# How to Calculate Log-Linear Regression in R?

Logarithmic regression is a sort of regression that is used to simulate situations in which growth or decay accelerates quickly initially and then slows down over time. The graphic below, for example, shows an example of logarithmic decay:

The relationship between a predictor variable and a response variable could be properly described in this type of case utilizing logarithmic regression. A logarithmic regression model’s equation looks like this:

where:

• y: The variable of response
• x: The regression coefficients that characterize the link between x and y are the predictor variables a, b.

## Stepwise Implementation

#### Step 1: Gather the Data:

To begin, let’s generate some fictitious data for two variables: x and y:

## R

 `x=2:16 `` ` `y=``c``(69, 60, 44, 38, 33, 28, 23, 20,  ``    ``17, 15, 13, 12, 11, 10, 9.5)`

### Step 2: Make the Data Visual:

Let’s now make a short scatterplot to show the relationship between x and y:

`plot(x, y)`

## R

 `# Firstly we will fit the gfgModel ``gfgModel <- ``lm``(y ~ ``log``(x)) `` ` `# Now Let's Print the summary ``summary``(gfgModel)`

We can observe from the figure that there is a definite logarithmic decay pattern between the two variables. The value of the response variable, y, falls rapidly initially, then gradually diminishes with time. As a result, using a logarithmic regression equation to characterize the connection between the variables appears to be a decent approach.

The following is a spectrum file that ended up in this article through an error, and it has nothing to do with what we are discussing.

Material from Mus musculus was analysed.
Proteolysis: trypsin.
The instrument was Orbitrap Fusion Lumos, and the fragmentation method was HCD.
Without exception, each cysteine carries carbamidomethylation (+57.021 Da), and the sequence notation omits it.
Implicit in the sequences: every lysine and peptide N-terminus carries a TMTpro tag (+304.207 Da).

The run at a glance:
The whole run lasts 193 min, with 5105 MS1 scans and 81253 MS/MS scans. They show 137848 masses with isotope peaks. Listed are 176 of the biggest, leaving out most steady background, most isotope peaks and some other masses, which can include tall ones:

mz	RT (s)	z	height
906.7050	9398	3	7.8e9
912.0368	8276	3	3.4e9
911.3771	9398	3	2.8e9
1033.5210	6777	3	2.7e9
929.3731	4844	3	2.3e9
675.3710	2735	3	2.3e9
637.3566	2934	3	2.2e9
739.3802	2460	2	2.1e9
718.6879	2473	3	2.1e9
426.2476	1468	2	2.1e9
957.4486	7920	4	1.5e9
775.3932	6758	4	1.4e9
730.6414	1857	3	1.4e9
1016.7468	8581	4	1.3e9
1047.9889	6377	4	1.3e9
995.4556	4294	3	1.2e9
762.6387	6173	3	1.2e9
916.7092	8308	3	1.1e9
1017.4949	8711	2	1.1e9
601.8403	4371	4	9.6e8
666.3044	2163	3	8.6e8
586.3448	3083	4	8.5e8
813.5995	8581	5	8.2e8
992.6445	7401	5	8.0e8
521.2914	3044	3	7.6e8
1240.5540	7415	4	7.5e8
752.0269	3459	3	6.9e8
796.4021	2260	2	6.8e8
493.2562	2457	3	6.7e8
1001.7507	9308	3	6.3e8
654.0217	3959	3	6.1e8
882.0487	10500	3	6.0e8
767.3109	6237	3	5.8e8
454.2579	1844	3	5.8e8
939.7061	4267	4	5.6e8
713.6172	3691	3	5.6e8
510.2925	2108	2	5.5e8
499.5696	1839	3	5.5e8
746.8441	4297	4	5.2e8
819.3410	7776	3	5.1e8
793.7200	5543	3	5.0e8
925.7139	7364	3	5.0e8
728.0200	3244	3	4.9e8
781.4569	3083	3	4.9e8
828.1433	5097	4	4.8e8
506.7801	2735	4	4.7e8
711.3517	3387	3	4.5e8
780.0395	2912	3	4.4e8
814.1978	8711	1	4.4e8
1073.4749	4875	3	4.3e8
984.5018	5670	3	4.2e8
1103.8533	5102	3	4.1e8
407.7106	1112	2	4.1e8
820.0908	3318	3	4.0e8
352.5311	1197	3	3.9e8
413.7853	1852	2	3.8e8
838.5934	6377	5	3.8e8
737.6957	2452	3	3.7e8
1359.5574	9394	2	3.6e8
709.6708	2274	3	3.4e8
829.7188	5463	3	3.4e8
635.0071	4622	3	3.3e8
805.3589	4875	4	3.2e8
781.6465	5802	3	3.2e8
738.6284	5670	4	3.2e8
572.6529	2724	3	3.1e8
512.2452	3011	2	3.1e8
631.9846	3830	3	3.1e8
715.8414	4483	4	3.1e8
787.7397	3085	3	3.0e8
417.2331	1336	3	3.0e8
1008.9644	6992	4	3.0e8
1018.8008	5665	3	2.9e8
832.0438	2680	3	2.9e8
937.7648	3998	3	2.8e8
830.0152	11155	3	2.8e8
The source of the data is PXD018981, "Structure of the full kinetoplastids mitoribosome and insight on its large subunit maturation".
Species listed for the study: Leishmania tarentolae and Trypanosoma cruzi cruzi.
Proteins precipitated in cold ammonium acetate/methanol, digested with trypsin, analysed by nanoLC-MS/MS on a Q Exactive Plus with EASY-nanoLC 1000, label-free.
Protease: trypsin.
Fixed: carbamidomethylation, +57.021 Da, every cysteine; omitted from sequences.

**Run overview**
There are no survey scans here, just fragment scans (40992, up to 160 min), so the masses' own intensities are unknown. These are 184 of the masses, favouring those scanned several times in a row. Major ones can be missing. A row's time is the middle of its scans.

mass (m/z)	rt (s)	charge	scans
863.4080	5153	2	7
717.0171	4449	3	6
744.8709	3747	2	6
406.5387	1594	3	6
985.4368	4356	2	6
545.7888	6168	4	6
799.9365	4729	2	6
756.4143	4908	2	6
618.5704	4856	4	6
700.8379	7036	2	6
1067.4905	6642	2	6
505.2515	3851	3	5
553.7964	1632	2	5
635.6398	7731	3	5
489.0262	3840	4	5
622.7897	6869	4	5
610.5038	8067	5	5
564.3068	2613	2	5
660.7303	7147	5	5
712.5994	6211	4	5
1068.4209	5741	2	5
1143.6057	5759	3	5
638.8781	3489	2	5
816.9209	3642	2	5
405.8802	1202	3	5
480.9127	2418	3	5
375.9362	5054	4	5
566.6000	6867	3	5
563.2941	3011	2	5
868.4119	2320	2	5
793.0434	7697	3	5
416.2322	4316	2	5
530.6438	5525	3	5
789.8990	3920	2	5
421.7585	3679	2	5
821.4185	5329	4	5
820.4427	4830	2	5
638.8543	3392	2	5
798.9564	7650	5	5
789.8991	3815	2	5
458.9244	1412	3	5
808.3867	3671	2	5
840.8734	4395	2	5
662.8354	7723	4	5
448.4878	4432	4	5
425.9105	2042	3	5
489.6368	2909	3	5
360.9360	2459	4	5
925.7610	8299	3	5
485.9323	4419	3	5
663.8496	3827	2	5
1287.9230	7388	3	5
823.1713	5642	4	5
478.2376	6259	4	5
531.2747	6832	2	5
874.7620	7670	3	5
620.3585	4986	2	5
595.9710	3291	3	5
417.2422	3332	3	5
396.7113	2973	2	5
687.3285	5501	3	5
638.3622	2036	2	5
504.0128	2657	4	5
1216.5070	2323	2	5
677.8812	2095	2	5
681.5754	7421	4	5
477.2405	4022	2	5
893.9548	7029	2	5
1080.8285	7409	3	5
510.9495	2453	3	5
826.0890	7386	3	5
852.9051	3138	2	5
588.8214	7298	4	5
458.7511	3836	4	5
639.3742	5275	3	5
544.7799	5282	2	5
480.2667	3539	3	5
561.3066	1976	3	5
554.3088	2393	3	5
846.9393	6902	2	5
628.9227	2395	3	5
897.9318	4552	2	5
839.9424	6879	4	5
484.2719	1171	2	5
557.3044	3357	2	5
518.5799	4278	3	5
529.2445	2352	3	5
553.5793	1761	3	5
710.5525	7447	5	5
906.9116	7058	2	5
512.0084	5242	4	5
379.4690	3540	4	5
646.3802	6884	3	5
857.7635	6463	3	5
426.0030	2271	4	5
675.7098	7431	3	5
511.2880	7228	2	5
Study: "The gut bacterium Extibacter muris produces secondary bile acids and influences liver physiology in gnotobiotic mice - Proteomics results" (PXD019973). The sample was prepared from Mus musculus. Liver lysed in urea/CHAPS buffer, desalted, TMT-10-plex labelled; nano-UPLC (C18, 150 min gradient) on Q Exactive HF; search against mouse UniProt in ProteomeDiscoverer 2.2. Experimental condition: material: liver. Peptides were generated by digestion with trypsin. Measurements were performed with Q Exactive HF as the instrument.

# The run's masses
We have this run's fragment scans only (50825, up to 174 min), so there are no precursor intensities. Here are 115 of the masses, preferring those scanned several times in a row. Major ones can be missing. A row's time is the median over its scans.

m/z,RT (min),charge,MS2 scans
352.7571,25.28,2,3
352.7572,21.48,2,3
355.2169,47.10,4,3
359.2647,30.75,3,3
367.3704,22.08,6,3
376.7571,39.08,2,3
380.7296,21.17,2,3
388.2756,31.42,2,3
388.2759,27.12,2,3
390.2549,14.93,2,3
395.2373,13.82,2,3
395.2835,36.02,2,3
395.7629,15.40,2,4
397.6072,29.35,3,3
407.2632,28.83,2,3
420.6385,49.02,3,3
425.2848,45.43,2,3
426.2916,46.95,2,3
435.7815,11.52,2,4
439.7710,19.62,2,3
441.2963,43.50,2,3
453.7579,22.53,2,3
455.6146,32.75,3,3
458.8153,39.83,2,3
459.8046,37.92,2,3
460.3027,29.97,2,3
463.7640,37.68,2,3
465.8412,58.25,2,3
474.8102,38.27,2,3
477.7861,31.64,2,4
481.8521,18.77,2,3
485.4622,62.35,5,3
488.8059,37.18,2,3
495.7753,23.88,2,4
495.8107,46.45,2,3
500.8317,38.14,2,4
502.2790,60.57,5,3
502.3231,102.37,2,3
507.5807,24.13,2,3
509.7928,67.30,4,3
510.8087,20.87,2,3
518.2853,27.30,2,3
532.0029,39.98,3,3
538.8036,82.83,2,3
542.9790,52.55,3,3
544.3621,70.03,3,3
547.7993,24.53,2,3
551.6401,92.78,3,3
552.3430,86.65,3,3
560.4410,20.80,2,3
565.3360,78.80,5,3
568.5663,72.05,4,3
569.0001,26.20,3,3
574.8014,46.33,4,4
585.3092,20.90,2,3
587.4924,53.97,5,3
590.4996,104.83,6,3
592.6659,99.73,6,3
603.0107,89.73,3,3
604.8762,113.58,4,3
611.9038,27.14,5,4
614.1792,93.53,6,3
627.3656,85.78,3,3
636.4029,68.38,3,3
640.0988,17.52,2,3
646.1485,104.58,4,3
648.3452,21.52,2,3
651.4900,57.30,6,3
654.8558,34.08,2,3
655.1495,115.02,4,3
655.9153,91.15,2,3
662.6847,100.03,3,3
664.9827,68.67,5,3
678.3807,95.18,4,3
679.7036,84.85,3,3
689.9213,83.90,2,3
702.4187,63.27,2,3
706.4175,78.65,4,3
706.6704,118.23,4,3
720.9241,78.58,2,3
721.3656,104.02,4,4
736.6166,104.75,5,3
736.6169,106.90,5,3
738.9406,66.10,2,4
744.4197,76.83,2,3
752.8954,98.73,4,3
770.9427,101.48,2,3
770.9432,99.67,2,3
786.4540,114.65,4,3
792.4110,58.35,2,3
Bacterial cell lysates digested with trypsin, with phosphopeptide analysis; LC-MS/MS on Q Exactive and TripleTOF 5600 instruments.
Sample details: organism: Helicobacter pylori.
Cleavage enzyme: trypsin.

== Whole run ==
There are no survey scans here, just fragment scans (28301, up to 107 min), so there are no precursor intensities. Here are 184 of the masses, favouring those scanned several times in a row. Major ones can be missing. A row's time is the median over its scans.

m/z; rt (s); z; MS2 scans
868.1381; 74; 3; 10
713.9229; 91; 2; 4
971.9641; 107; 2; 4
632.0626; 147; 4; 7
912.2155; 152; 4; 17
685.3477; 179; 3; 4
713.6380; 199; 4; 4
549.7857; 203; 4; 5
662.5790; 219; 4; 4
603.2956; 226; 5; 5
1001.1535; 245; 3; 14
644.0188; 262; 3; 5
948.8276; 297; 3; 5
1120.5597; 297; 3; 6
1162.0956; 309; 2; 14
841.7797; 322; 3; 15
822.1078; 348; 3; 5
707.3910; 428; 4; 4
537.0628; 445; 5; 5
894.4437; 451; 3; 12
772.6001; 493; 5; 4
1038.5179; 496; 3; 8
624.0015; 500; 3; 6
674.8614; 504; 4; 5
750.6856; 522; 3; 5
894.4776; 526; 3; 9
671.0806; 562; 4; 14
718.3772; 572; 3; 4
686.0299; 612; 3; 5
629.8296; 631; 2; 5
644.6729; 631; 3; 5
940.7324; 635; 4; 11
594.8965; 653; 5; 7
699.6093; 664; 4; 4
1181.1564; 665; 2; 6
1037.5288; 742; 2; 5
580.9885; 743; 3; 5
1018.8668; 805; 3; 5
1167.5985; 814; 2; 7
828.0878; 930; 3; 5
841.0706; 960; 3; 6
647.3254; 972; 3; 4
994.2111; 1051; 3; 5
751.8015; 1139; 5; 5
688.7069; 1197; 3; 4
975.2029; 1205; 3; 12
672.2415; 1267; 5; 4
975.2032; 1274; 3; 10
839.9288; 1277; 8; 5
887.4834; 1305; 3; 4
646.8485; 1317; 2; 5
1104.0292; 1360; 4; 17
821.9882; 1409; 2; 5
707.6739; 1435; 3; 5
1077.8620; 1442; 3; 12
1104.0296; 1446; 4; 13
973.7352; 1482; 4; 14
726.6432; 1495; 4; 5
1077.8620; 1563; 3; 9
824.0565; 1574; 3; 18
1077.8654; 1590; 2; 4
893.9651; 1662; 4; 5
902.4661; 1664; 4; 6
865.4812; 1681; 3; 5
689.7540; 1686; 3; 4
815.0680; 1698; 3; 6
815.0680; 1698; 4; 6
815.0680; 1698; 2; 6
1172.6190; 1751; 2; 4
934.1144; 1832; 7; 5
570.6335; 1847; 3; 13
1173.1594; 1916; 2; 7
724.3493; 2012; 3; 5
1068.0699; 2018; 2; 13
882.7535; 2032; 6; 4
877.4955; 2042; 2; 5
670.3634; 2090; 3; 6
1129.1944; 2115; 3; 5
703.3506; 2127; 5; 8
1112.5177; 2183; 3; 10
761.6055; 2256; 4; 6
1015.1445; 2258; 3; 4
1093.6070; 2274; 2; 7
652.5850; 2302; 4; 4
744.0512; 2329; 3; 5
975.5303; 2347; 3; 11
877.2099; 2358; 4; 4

### Step 3: Create a Logarithmic Regression Model:

The lm() function will then be used to fit a logarithmic regression model with the natural log of x as the predictor variable and y as the response variable.

Call:

lm(formula = y ~ log(x))

Residuals:

Min     1Q Median     3Q    Max

-2.804 -1.972 -1.341  1.915  5.053

Coefficients:

Estimate Std. Error t value Pr(>|t|)

(Intercept)   87.591      2.462   35.58 2.43e-14 ***

log(x)       -29.713      1.155  -25.72 1.56e-12 ***

Signif. codes:  0 â€˜***â€™ 0.001 â€˜**â€™ 0.01 â€˜*â€™ 0.05 â€˜.â€™ 0.1 â€˜ â€™ 1

Residual standard error: 2.69 on 13 degrees of freedom

Multiple R-squared:  0.9807, Adjusted R-squared:  0.9792

F-statistic: 661.6 on 1 and 13 DF,  p-value: 1.557e-12

The model’s overall F-value is 828.2, and the accompanying p-value is exceptionally low (3.702e-13), indicating that the model as a whole is beneficial. We can see from the coefficients in the output table that the fitted logarithmic regression equation is:

`y = 63.1686 â€“ 20.1987 ln (x)`

Based on the value of the predictor variable, x, we can use this equation to predict the responder variable, y. For example, if x equals 12, we may anticipate that y equals 12.87:

`y = 63.1686-20.1987 * ln(12) = 12.87`

Note: You can use this online Logarithmic Regression Calculator to calculate the logarithmic regression equation for a given predictor and response variable.

### Step 4: Create a visual representation of the Logarithmic Regression Model:

Finally, we can plot the data to see how well the logarithmic regression model matches the data:

## R

 `# We will plot the x and y axis ``plot``(x, y) `` ` `# now to define the line, we do ``x=``seq``(from=5,to=40,length.out=5000) `` ` `# use the gfgModel to predict the  ``# y-values based on the x-values ``y=``predict``(gfgModel,newdata=``list``(x=``seq``( ``  ``from=5,to=40,length.out=5000)), ``          ``interval=``"confidence"``) `` ` `# Here is the line ``matlines``(x,y, lwd=2)`

Output:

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